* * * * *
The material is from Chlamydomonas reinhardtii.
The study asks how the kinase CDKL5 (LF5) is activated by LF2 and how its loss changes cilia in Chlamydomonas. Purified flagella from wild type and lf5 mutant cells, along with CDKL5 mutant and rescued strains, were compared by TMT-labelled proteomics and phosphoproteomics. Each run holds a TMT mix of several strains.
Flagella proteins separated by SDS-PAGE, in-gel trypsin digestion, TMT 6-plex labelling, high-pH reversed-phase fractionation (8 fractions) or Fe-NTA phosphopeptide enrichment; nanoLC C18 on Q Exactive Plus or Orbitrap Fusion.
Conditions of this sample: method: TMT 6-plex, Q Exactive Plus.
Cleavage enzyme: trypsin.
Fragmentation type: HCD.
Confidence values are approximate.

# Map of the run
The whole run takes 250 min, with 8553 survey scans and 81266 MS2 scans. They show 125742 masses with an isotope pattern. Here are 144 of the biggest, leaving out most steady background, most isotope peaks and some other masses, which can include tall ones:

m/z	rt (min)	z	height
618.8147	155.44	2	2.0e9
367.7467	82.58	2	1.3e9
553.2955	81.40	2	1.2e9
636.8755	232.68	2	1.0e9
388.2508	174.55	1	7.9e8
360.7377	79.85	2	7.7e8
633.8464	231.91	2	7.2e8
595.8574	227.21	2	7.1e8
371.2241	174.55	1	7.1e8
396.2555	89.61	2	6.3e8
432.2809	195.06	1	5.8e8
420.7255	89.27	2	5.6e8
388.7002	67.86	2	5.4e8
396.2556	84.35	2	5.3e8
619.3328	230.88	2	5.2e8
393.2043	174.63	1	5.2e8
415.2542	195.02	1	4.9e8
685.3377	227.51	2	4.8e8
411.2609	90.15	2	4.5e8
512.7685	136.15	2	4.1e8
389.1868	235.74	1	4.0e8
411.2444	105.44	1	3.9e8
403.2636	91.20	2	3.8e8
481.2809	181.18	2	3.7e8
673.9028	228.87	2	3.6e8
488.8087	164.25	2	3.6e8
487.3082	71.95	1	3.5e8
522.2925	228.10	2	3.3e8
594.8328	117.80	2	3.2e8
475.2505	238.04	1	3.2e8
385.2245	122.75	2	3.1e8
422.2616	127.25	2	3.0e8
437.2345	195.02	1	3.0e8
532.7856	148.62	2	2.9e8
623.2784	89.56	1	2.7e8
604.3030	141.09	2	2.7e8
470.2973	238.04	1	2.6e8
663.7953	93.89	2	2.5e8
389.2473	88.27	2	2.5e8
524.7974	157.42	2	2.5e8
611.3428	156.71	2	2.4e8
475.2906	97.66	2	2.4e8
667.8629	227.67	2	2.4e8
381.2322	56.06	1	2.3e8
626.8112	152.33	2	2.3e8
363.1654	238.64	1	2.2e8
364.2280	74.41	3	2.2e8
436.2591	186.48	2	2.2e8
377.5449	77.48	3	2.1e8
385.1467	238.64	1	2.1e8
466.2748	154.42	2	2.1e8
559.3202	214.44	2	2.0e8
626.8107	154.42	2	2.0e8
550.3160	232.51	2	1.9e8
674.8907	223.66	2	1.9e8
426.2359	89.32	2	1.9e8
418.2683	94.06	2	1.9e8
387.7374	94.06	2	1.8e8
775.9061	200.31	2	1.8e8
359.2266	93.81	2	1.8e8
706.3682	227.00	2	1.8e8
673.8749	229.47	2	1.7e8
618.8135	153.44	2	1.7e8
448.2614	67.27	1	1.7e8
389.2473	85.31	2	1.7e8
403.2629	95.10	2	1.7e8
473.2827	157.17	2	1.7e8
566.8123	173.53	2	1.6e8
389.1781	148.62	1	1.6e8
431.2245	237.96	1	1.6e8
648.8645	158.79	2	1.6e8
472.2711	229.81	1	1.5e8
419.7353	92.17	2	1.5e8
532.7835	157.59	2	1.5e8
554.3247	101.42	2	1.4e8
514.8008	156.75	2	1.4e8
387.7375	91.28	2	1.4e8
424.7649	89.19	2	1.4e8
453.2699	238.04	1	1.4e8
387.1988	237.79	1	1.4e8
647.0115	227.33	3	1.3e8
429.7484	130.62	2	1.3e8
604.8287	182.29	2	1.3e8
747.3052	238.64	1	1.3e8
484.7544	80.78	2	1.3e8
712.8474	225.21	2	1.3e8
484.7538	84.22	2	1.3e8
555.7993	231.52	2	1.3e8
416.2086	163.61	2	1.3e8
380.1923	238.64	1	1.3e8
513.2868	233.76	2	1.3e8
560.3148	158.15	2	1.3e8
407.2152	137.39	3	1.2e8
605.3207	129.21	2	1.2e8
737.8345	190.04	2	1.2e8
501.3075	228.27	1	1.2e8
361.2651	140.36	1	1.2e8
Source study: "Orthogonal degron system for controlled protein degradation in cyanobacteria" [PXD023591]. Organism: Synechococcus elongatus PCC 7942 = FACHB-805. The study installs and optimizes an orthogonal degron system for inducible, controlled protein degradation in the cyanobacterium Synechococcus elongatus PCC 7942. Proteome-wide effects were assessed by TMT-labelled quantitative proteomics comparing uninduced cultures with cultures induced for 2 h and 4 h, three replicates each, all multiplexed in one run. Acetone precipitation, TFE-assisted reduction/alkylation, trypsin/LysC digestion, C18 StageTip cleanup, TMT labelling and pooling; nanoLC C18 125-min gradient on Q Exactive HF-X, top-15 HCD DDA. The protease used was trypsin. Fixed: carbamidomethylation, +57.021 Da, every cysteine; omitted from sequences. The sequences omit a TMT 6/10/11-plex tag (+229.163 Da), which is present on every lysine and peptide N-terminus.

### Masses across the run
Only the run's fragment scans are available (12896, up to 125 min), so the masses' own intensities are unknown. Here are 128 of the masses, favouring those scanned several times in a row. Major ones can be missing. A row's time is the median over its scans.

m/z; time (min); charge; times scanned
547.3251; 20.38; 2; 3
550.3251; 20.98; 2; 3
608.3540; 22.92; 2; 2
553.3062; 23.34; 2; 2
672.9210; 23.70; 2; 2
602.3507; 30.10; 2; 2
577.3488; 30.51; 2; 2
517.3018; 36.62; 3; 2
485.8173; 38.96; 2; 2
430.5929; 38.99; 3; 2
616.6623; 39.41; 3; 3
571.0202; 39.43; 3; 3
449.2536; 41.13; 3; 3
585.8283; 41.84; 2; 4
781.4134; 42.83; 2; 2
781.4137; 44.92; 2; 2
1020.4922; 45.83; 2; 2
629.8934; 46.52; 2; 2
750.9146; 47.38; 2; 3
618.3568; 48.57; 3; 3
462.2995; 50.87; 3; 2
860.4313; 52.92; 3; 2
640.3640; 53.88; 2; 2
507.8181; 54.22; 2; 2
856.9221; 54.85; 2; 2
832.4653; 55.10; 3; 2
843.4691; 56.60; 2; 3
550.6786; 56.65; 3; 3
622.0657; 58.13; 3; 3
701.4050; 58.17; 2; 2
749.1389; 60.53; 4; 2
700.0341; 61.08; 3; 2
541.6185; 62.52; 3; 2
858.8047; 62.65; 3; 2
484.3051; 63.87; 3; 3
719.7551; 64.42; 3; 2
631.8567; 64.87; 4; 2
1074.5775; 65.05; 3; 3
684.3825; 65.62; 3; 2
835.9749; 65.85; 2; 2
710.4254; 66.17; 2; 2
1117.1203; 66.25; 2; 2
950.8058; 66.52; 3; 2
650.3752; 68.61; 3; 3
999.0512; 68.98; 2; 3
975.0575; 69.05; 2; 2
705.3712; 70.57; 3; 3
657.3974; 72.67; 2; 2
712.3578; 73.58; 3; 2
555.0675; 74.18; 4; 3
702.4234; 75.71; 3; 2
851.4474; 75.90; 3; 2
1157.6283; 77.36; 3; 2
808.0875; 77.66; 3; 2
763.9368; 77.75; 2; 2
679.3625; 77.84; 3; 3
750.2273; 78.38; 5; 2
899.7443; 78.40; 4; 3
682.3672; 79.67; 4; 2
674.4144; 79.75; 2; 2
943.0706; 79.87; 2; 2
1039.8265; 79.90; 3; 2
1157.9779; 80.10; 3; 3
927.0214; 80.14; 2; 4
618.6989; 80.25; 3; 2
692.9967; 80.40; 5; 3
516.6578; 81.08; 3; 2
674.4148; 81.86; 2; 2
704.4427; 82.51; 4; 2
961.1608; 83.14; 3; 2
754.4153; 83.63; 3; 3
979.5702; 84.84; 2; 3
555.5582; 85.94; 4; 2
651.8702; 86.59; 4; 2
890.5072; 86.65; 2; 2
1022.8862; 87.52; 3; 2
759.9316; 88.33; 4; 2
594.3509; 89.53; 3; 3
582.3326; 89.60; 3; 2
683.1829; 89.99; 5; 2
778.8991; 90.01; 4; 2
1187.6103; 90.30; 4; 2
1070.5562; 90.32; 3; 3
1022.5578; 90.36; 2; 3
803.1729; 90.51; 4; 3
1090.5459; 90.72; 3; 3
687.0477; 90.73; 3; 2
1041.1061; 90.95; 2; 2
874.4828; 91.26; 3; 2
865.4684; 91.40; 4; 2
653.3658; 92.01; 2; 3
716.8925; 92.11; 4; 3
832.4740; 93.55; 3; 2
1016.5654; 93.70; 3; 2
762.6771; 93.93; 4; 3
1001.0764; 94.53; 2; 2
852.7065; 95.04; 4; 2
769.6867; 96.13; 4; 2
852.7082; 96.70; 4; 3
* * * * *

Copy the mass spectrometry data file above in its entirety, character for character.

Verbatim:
The material is from Chlamydomonas reinhardtii.
The study asks how the kinase CDKL5 (LF5) is activated by LF2 and how its loss changes cilia in Chlamydomonas. Purified flagella from wild type and lf5 mutant cells, along with CDKL5 mutant and rescued strains, were compared by TMT-labelled proteomics and phosphoproteomics. Each run holds a TMT mix of several strains.
Flagella proteins separated by SDS-PAGE, in-gel trypsin digestion, TMT 6-plex labelling, high-pH reversed-phase fractionation (8 fractions) or Fe-NTA phosphopeptide enrichment; nanoLC C18 on Q Exactive Plus or Orbitrap Fusion.
Conditions of this sample: method: TMT 6-plex, Q Exactive Plus.
Cleavage enzyme: trypsin.
Fragmentation type: HCD.
Confidence values are approximate.

# Map of the run
The whole run takes 250 min, with 8553 survey scans and 81266 MS2 scans. They show 125742 masses with an isotope pattern. Here are 144 of the biggest, leaving out most steady background, most isotope peaks and some other masses, which can include tall ones:

m/z	rt (min)	z	height
618.8147	155.44	2	2.0e9
367.7467	82.58	2	1.3e9
553.2955	81.40	2	1.2e9
636.8755	232.68	2	1.0e9
388.2508	174.55	1	7.9e8
360.7377	79.85	2	7.7e8
633.8464	231.91	2	7.2e8
595.8574	227.21	2	7.1e8
371.2241	174.55	1	7.1e8
396.2555	89.61	2	6.3e8
432.2809	195.06	1	5.8e8
420.7255	89.27	2	5.6e8
388.7002	67.86	2	5.4e8
396.2556	84.35	2	5.3e8
619.3328	230.88	2	5.2e8
393.2043	174.63	1	5.2e8
415.2542	195.02	1	4.9e8
685.3377	227.51	2	4.8e8
411.2609	90.15	2	4.5e8
512.7685	136.15	2	4.1e8
389.1868	235.74	1	4.0e8
411.2444	105.44	1	3.9e8
403.2636	91.20	2	3.8e8
481.2809	181.18	2	3.7e8
673.9028	228.87	2	3.6e8
488.8087	164.25	2	3.6e8
487.3082	71.95	1	3.5e8
522.2925	228.10	2	3.3e8
594.8328	117.80	2	3.2e8
475.2505	238.04	1	3.2e8
385.2245	122.75	2	3.1e8
422.2616	127.25	2	3.0e8
437.2345	195.02	1	3.0e8
532.7856	148.62	2	2.9e8
623.2784	89.56	1	2.7e8
604.3030	141.09	2	2.7e8
470.2973	238.04	1	2.6e8
663.7953	93.89	2	2.5e8
389.2473	88.27	2	2.5e8
524.7974	157.42	2	2.5e8
611.3428	156.71	2	2.4e8
475.2906	97.66	2	2.4e8
667.8629	227.67	2	2.4e8
381.2322	56.06	1	2.3e8
626.8112	152.33	2	2.3e8
363.1654	238.64	1	2.2e8
364.2280	74.41	3	2.2e8
436.2591	186.48	2	2.2e8
377.5449	77.48	3	2.1e8
385.1467	238.64	1	2.1e8
466.2748	154.42	2	2.1e8
559.3202	214.44	2	2.0e8
626.8107	154.42	2	2.0e8
550.3160	232.51	2	1.9e8
674.8907	223.66	2	1.9e8
426.2359	89.32	2	1.9e8
418.2683	94.06	2	1.9e8
387.7374	94.06	2	1.8e8
775.9061	200.31	2	1.8e8
359.2266	93.81	2	1.8e8
706.3682	227.00	2	1.8e8
673.8749	229.47	2	1.7e8
618.8135	153.44	2	1.7e8
448.2614	67.27	1	1.7e8
389.2473	85.31	2	1.7e8
403.2629	95.10	2	1.7e8
473.2827	157.17	2	1.7e8
566.8123	173.53	2	1.6e8
389.1781	148.62	1	1.6e8
431.2245	237.96	1	1.6e8
648.8645	158.79	2	1.6e8
472.2711	229.81	1	1.5e8
419.7353	92.17	2	1.5e8
532.7835	157.59	2	1.5e8
554.3247	101.42	2	1.4e8
514.8008	156.75	2	1.4e8
387.7375	91.28	2	1.4e8
424.7649	89.19	2	1.4e8
453.2699	238.04	1	1.4e8
387.1988	237.79	1	1.4e8
647.0115	227.33	3	1.3e8
429.7484	130.62	2	1.3e8
604.8287	182.29	2	1.3e8
747.3052	238.64	1	1.3e8
484.7544	80.78	2	1.3e8
712.8474	225.21	2	1.3e8
484.7538	84.22	2	1.3e8
555.7993	231.52	2	1.3e8
416.2086	163.61	2	1.3e8
380.1923	238.64	1	1.3e8
513.2868	233.76	2	1.3e8
560.3148	158.15	2	1.3e8
407.2152	137.39	3	1.2e8
605.3207	129.21	2	1.2e8
737.8345	190.04	2	1.2e8
501.3075	228.27	1	1.2e8
361.2651	140.36	1	1.2e8
Source study: "Orthogonal degron system for controlled protein degradation in cyanobacteria" [PXD023591]. Organism: Synechococcus elongatus PCC 7942 = FACHB-805. The study installs and optimizes an orthogonal degron system for inducible, controlled protein degradation in the cyanobacterium Synechococcus elongatus PCC 7942. Proteome-wide effects were assessed by TMT-labelled quantitative proteomics comparing uninduced cultures with cultures induced for 2 h and 4 h, three replicates each, all multiplexed in one run. Acetone precipitation, TFE-assisted reduction/alkylation, trypsin/LysC digestion, C18 StageTip cleanup, TMT labelling and pooling; nanoLC C18 125-min gradient on Q Exactive HF-X, top-15 HCD DDA. The protease used was trypsin. Fixed: carbamidomethylation, +57.021 Da, every cysteine; omitted from sequences. The sequences omit a TMT 6/10/11-plex tag (+229.163 Da), which is present on every lysine and peptide N-terminus.

### Masses across the run
Only the run's fragment scans are available (12896, up to 125 min), so the masses' own intensities are unknown. Here are 128 of the masses, favouring those scanned several times in a row. Major ones can be missing. A row's time is the median over its scans.

m/z; time (min); charge; times scanned
547.3251; 20.38; 2; 3
550.3251; 20.98; 2; 3
608.3540; 22.92; 2; 2
553.3062; 23.34; 2; 2
672.9210; 23.70; 2; 2
602.3507; 30.10; 2; 2
577.3488; 30.51; 2; 2
517.3018; 36.62; 3; 2
485.8173; 38.96; 2; 2
430.5929; 38.99; 3; 2
616.6623; 39.41; 3; 3
571.0202; 39.43; 3; 3
449.2536; 41.13; 3; 3
585.8283; 41.84; 2; 4
781.4134; 42.83; 2; 2
781.4137; 44.92; 2; 2
1020.4922; 45.83; 2; 2
629.8934; 46.52; 2; 2
750.9146; 47.38; 2; 3
618.3568; 48.57; 3; 3
462.2995; 50.87; 3; 2
860.4313; 52.92; 3; 2
640.3640; 53.88; 2; 2
507.8181; 54.22; 2; 2
856.9221; 54.85; 2; 2
832.4653; 55.10; 3; 2
843.4691; 56.60; 2; 3
550.6786; 56.65; 3; 3
622.0657; 58.13; 3; 3
701.4050; 58.17; 2; 2
749.1389; 60.53; 4; 2
700.0341; 61.08; 3; 2
541.6185; 62.52; 3; 2
858.8047; 62.65; 3; 2
484.3051; 63.87; 3; 3
719.7551; 64.42; 3; 2
631.8567; 64.87; 4; 2
1074.5775; 65.05; 3; 3
684.3825; 65.62; 3; 2
835.9749; 65.85; 2; 2
710.4254; 66.17; 2; 2
1117.1203; 66.25; 2; 2
950.8058; 66.52; 3; 2
650.3752; 68.61; 3; 3
999.0512; 68.98; 2; 3
975.0575; 69.05; 2; 2
705.3712; 70.57; 3; 3
657.3974; 72.67; 2; 2
712.3578; 73.58; 3; 2
555.0675; 74.18; 4; 3
702.4234; 75.71; 3; 2
851.4474; 75.90; 3; 2
1157.6283; 77.36; 3; 2
808.0875; 77.66; 3; 2
763.9368; 77.75; 2; 2
679.3625; 77.84; 3; 3
750.2273; 78.38; 5; 2
899.7443; 78.40; 4; 3
682.3672; 79.67; 4; 2
674.4144; 79.75; 2; 2
943.0706; 79.87; 2; 2
1039.8265; 79.90; 3; 2
1157.9779; 80.10; 3; 3
927.0214; 80.14; 2; 4
618.6989; 80.25; 3; 2
692.9967; 80.40; 5; 3
516.6578; 81.08; 3; 2
674.4148; 81.86; 2; 2
704.4427; 82.51; 4; 2
961.1608; 83.14; 3; 2
754.4153; 83.63; 3; 3
979.5702; 84.84; 2; 3
555.5582; 85.94; 4; 2
651.8702; 86.59; 4; 2
890.5072; 86.65; 2; 2
1022.8862; 87.52; 3; 2
759.9316; 88.33; 4; 2
594.3509; 89.53; 3; 3
582.3326; 89.60; 3; 2
683.1829; 89.99; 5; 2
778.8991; 90.01; 4; 2
1187.6103; 90.30; 4; 2
1070.5562; 90.32; 3; 3
1022.5578; 90.36; 2; 3
803.1729; 90.51; 4; 3
1090.5459; 90.72; 3; 3
687.0477; 90.73; 3; 2
1041.1061; 90.95; 2; 2
874.4828; 91.26; 3; 2
865.4684; 91.40; 4; 2
653.3658; 92.01; 2; 3
716.8925; 92.11; 4; 3
832.4740; 93.55; 3; 2
1016.5654; 93.70; 3; 2
762.6771; 93.93; 4; 3
1001.0764; 94.53; 2; 2
852.7065; 95.04; 4; 2
769.6867; 96.13; 4; 2
852.7082; 96.70; 4; 3